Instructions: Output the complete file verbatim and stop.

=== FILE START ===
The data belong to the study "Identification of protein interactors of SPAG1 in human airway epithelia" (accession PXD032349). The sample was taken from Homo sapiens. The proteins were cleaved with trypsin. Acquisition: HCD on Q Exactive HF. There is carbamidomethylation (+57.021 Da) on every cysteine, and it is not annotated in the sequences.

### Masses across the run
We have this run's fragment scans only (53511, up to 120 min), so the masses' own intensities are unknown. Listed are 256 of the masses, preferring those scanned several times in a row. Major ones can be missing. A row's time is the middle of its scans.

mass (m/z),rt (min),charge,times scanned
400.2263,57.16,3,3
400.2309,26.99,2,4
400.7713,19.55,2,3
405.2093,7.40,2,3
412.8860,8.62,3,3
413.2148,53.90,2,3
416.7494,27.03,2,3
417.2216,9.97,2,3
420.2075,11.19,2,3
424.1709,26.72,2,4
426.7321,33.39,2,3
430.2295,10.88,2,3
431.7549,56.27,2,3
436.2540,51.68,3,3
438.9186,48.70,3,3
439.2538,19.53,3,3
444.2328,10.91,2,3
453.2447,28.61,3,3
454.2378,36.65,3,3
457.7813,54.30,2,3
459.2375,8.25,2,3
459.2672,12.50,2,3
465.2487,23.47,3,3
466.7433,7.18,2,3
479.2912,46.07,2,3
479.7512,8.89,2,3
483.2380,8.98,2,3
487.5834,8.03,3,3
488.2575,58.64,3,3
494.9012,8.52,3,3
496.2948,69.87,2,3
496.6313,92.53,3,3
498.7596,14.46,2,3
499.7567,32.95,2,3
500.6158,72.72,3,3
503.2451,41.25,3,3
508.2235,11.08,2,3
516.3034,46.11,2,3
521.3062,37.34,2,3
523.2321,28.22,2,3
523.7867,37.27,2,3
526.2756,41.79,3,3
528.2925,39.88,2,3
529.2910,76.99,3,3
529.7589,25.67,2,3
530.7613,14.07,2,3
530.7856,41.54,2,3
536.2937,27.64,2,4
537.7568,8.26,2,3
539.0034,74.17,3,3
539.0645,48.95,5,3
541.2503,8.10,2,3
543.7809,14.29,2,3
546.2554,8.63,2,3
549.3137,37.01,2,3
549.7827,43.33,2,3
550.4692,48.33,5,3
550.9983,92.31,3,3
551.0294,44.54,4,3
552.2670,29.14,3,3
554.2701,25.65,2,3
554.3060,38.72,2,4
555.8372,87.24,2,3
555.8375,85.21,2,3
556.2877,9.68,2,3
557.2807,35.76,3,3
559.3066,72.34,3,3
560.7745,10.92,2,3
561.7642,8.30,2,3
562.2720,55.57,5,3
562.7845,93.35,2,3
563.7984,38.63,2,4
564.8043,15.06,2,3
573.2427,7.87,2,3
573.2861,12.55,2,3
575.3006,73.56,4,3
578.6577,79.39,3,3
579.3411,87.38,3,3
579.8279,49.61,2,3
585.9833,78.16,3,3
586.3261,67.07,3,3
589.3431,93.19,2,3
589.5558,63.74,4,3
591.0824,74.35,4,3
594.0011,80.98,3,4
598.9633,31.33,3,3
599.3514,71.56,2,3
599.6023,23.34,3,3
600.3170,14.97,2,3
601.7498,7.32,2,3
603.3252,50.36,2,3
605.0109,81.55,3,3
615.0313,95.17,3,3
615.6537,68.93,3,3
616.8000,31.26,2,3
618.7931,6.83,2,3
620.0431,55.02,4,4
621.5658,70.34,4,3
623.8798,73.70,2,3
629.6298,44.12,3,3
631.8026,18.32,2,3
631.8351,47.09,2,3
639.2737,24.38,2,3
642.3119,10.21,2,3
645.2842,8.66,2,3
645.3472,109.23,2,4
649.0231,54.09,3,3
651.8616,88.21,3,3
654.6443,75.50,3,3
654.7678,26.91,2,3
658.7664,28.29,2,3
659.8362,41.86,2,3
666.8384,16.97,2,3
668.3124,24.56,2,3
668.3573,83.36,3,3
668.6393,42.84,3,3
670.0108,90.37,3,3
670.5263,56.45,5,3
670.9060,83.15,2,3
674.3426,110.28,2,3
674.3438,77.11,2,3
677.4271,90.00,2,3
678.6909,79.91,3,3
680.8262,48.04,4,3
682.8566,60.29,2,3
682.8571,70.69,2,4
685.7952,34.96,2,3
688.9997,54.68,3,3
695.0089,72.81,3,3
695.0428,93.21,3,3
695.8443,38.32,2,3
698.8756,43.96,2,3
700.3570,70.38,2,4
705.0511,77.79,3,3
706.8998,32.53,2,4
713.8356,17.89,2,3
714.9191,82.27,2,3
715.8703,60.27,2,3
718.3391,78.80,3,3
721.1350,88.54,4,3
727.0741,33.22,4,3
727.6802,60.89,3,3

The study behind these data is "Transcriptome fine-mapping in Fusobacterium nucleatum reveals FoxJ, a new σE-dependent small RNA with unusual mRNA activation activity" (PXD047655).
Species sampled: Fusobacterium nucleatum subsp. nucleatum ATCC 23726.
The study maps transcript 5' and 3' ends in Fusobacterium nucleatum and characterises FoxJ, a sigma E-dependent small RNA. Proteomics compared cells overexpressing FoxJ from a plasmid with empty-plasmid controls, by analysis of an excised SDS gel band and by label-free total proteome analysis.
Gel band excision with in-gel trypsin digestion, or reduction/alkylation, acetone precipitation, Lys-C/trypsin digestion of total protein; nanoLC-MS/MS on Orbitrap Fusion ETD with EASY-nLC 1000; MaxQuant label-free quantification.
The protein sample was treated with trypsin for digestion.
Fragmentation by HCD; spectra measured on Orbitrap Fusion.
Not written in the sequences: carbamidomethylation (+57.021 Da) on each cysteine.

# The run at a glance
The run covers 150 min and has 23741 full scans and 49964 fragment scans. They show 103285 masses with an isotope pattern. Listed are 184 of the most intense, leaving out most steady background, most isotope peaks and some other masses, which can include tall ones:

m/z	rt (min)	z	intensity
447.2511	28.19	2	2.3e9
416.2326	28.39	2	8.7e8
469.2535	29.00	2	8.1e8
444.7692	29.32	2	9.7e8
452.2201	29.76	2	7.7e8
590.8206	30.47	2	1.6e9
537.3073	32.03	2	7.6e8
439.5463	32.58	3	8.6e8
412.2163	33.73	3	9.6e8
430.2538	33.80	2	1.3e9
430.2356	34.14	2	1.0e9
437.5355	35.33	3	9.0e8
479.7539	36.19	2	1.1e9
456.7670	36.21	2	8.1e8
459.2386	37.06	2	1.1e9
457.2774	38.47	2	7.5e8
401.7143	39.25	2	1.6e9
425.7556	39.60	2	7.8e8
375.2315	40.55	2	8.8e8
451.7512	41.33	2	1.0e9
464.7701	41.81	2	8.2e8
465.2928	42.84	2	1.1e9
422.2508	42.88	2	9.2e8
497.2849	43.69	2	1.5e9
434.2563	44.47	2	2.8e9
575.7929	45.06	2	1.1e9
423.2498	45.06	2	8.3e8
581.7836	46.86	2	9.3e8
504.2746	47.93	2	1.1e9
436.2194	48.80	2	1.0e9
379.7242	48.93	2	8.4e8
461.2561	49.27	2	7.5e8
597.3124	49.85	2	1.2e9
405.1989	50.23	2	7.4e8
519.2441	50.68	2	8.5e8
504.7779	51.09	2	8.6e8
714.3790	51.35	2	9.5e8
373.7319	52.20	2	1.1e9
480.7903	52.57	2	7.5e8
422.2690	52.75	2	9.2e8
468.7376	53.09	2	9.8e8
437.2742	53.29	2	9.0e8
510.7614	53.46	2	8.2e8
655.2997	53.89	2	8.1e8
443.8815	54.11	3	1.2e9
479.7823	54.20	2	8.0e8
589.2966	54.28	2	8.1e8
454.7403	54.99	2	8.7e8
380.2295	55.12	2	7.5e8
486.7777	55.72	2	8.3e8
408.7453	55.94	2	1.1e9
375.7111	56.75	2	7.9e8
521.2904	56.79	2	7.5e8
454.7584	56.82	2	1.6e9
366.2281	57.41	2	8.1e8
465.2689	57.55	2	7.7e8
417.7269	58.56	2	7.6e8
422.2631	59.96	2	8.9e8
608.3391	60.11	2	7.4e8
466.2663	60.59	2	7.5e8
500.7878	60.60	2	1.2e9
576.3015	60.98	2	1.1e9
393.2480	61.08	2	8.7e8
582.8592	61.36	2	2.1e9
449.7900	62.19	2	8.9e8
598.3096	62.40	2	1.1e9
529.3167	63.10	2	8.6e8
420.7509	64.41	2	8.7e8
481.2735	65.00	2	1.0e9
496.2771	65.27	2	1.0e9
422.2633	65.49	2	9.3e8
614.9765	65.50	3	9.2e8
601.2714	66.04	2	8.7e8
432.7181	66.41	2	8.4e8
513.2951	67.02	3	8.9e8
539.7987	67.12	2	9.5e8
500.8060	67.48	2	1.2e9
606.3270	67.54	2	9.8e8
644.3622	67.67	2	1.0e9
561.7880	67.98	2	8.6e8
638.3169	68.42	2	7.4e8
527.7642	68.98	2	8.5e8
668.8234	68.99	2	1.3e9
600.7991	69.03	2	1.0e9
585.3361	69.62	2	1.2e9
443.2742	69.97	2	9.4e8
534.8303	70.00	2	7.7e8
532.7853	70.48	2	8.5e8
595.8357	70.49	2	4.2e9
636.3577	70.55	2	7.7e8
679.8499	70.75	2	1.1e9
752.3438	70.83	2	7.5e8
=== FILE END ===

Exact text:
The data belong to the study "Identification of protein interactors of SPAG1 in human airway epithelia" (accession PXD032349). The sample was taken from Homo sapiens. The proteins were cleaved with trypsin. Acquisition: HCD on Q Exactive HF. There is carbamidomethylation (+57.021 Da) on every cysteine, and it is not annotated in the sequences.

### Masses across the run
We have this run's fragment scans only (53511, up to 120 min), so the masses' own intensities are unknown. Listed are 256 of the masses, preferring those scanned several times in a row. Major ones can be missing. A row's time is the middle of its scans.

mass (m/z),rt (min),charge,times scanned
400.2263,57.16,3,3
400.2309,26.99,2,4
400.7713,19.55,2,3
405.2093,7.40,2,3
412.8860,8.62,3,3
413.2148,53.90,2,3
416.7494,27.03,2,3
417.2216,9.97,2,3
420.2075,11.19,2,3
424.1709,26.72,2,4
426.7321,33.39,2,3
430.2295,10.88,2,3
431.7549,56.27,2,3
436.2540,51.68,3,3
438.9186,48.70,3,3
439.2538,19.53,3,3
444.2328,10.91,2,3
453.2447,28.61,3,3
454.2378,36.65,3,3
457.7813,54.30,2,3
459.2375,8.25,2,3
459.2672,12.50,2,3
465.2487,23.47,3,3
466.7433,7.18,2,3
479.2912,46.07,2,3
479.7512,8.89,2,3
483.2380,8.98,2,3
487.5834,8.03,3,3
488.2575,58.64,3,3
494.9012,8.52,3,3
496.2948,69.87,2,3
496.6313,92.53,3,3
498.7596,14.46,2,3
499.7567,32.95,2,3
500.6158,72.72,3,3
503.2451,41.25,3,3
508.2235,11.08,2,3
516.3034,46.11,2,3
521.3062,37.34,2,3
523.2321,28.22,2,3
523.7867,37.27,2,3
526.2756,41.79,3,3
528.2925,39.88,2,3
529.2910,76.99,3,3
529.7589,25.67,2,3
530.7613,14.07,2,3
530.7856,41.54,2,3
536.2937,27.64,2,4
537.7568,8.26,2,3
539.0034,74.17,3,3
539.0645,48.95,5,3
541.2503,8.10,2,3
543.7809,14.29,2,3
546.2554,8.63,2,3
549.3137,37.01,2,3
549.7827,43.33,2,3
550.4692,48.33,5,3
550.9983,92.31,3,3
551.0294,44.54,4,3
552.2670,29.14,3,3
554.2701,25.65,2,3
554.3060,38.72,2,4
555.8372,87.24,2,3
555.8375,85.21,2,3
556.2877,9.68,2,3
557.2807,35.76,3,3
559.3066,72.34,3,3
560.7745,10.92,2,3
561.7642,8.30,2,3
562.2720,55.57,5,3
562.7845,93.35,2,3
563.7984,38.63,2,4
564.8043,15.06,2,3
573.2427,7.87,2,3
573.2861,12.55,2,3
575.3006,73.56,4,3
578.6577,79.39,3,3
579.3411,87.38,3,3
579.8279,49.61,2,3
585.9833,78.16,3,3
586.3261,67.07,3,3
589.3431,93.19,2,3
589.5558,63.74,4,3
591.0824,74.35,4,3
594.0011,80.98,3,4
598.9633,31.33,3,3
599.3514,71.56,2,3
599.6023,23.34,3,3
600.3170,14.97,2,3
601.7498,7.32,2,3
603.3252,50.36,2,3
605.0109,81.55,3,3
615.0313,95.17,3,3
615.6537,68.93,3,3
616.8000,31.26,2,3
618.7931,6.83,2,3
620.0431,55.02,4,4
621.5658,70.34,4,3
623.8798,73.70,2,3
629.6298,44.12,3,3
631.8026,18.32,2,3
631.8351,47.09,2,3
639.2737,24.38,2,3
642.3119,10.21,2,3
645.2842,8.66,2,3
645.3472,109.23,2,4
649.0231,54.09,3,3
651.8616,88.21,3,3
654.6443,75.50,3,3
654.7678,26.91,2,3
658.7664,28.29,2,3
659.8362,41.86,2,3
666.8384,16.97,2,3
668.3124,24.56,2,3
668.3573,83.36,3,3
668.6393,42.84,3,3
670.0108,90.37,3,3
670.5263,56.45,5,3
670.9060,83.15,2,3
674.3426,110.28,2,3
674.3438,77.11,2,3
677.4271,90.00,2,3
678.6909,79.91,3,3
680.8262,48.04,4,3
682.8566,60.29,2,3
682.8571,70.69,2,4
685.7952,34.96,2,3
688.9997,54.68,3,3
695.0089,72.81,3,3
695.0428,93.21,3,3
695.8443,38.32,2,3
698.8756,43.96,2,3
700.3570,70.38,2,4
705.0511,77.79,3,3
706.8998,32.53,2,4
713.8356,17.89,2,3
714.9191,82.27,2,3
715.8703,60.27,2,3
718.3391,78.80,3,3
721.1350,88.54,4,3
727.0741,33.22,4,3
727.6802,60.89,3,3

The study behind these data is "Transcriptome fine-mapping in Fusobacterium nucleatum reveals FoxJ, a new σE-dependent small RNA with unusual mRNA activation activity" (PXD047655).
Species sampled: Fusobacterium nucleatum subsp. nucleatum ATCC 23726.
The study maps transcript 5' and 3' ends in Fusobacterium nucleatum and characterises FoxJ, a sigma E-dependent small RNA. Proteomics compared cells overexpressing FoxJ from a plasmid with empty-plasmid controls, by analysis of an excised SDS gel band and by label-free total proteome analysis.
Gel band excision with in-gel trypsin digestion, or reduction/alkylation, acetone precipitation, Lys-C/trypsin digestion of total protein; nanoLC-MS/MS on Orbitrap Fusion ETD with EASY-nLC 1000; MaxQuant label-free quantification.
The protein sample was treated with trypsin for digestion.
Fragmentation by HCD; spectra measured on Orbitrap Fusion.
Not written in the sequences: carbamidomethylation (+57.021 Da) on each cysteine.

# The run at a glance
The run covers 150 min and has 23741 full scans and 49964 fragment scans. They show 103285 masses with an isotope pattern. Listed are 184 of the most intense, leaving out most steady background, most isotope peaks and some other masses, which can include tall ones:

m/z	rt (min)	z	intensity
447.2511	28.19	2	2.3e9
416.2326	28.39	2	8.7e8
469.2535	29.00	2	8.1e8
444.7692	29.32	2	9.7e8
452.2201	29.76	2	7.7e8
590.8206	30.47	2	1.6e9
537.3073	32.03	2	7.6e8
439.5463	32.58	3	8.6e8
412.2163	33.73	3	9.6e8
430.2538	33.80	2	1.3e9
430.2356	34.14	2	1.0e9
437.5355	35.33	3	9.0e8
479.7539	36.19	2	1.1e9
456.7670	36.21	2	8.1e8
459.2386	37.06	2	1.1e9
457.2774	38.47	2	7.5e8
401.7143	39.25	2	1.6e9
425.7556	39.60	2	7.8e8
375.2315	40.55	2	8.8e8
451.7512	41.33	2	1.0e9
464.7701	41.81	2	8.2e8
465.2928	42.84	2	1.1e9
422.2508	42.88	2	9.2e8
497.2849	43.69	2	1.5e9
434.2563	44.47	2	2.8e9
575.7929	45.06	2	1.1e9
423.2498	45.06	2	8.3e8
581.7836	46.86	2	9.3e8
504.2746	47.93	2	1.1e9
436.2194	48.80	2	1.0e9
379.7242	48.93	2	8.4e8
461.2561	49.27	2	7.5e8
597.3124	49.85	2	1.2e9
405.1989	50.23	2	7.4e8
519.2441	50.68	2	8.5e8
504.7779	51.09	2	8.6e8
714.3790	51.35	2	9.5e8
373.7319	52.20	2	1.1e9
480.7903	52.57	2	7.5e8
422.2690	52.75	2	9.2e8
468.7376	53.09	2	9.8e8
437.2742	53.29	2	9.0e8
510.7614	53.46	2	8.2e8
655.2997	53.89	2	8.1e8
443.8815	54.11	3	1.2e9
479.7823	54.20	2	8.0e8
589.2966	54.28	2	8.1e8
454.7403	54.99	2	8.7e8
380.2295	55.12	2	7.5e8
486.7777	55.72	2	8.3e8
408.7453	55.94	2	1.1e9
375.7111	56.75	2	7.9e8
521.2904	56.79	2	7.5e8
454.7584	56.82	2	1.6e9
366.2281	57.41	2	8.1e8
465.2689	57.55	2	7.7e8
417.7269	58.56	2	7.6e8
422.2631	59.96	2	8.9e8
608.3391	60.11	2	7.4e8
466.2663	60.59	2	7.5e8
500.7878	60.60	2	1.2e9
576.3015	60.98	2	1.1e9
393.2480	61.08	2	8.7e8
582.8592	61.36	2	2.1e9
449.7900	62.19	2	8.9e8
598.3096	62.40	2	1.1e9
529.3167	63.10	2	8.6e8
420.7509	64.41	2	8.7e8
481.2735	65.00	2	1.0e9
496.2771	65.27	2	1.0e9
422.2633	65.49	2	9.3e8
614.9765	65.50	3	9.2e8
601.2714	66.04	2	8.7e8
432.7181	66.41	2	8.4e8
513.2951	67.02	3	8.9e8
539.7987	67.12	2	9.5e8
500.8060	67.48	2	1.2e9
606.3270	67.54	2	9.8e8
644.3622	67.67	2	1.0e9
561.7880	67.98	2	8.6e8
638.3169	68.42	2	7.4e8
527.7642	68.98	2	8.5e8
668.8234	68.99	2	1.3e9
600.7991	69.03	2	1.0e9
585.3361	69.62	2	1.2e9
443.2742	69.97	2	9.4e8
534.8303	70.00	2	7.7e8
532.7853	70.48	2	8.5e8
595.8357	70.49	2	4.2e9
636.3577	70.55	2	7.7e8
679.8499	70.75	2	1.1e9
752.3438	70.83	2	7.5e8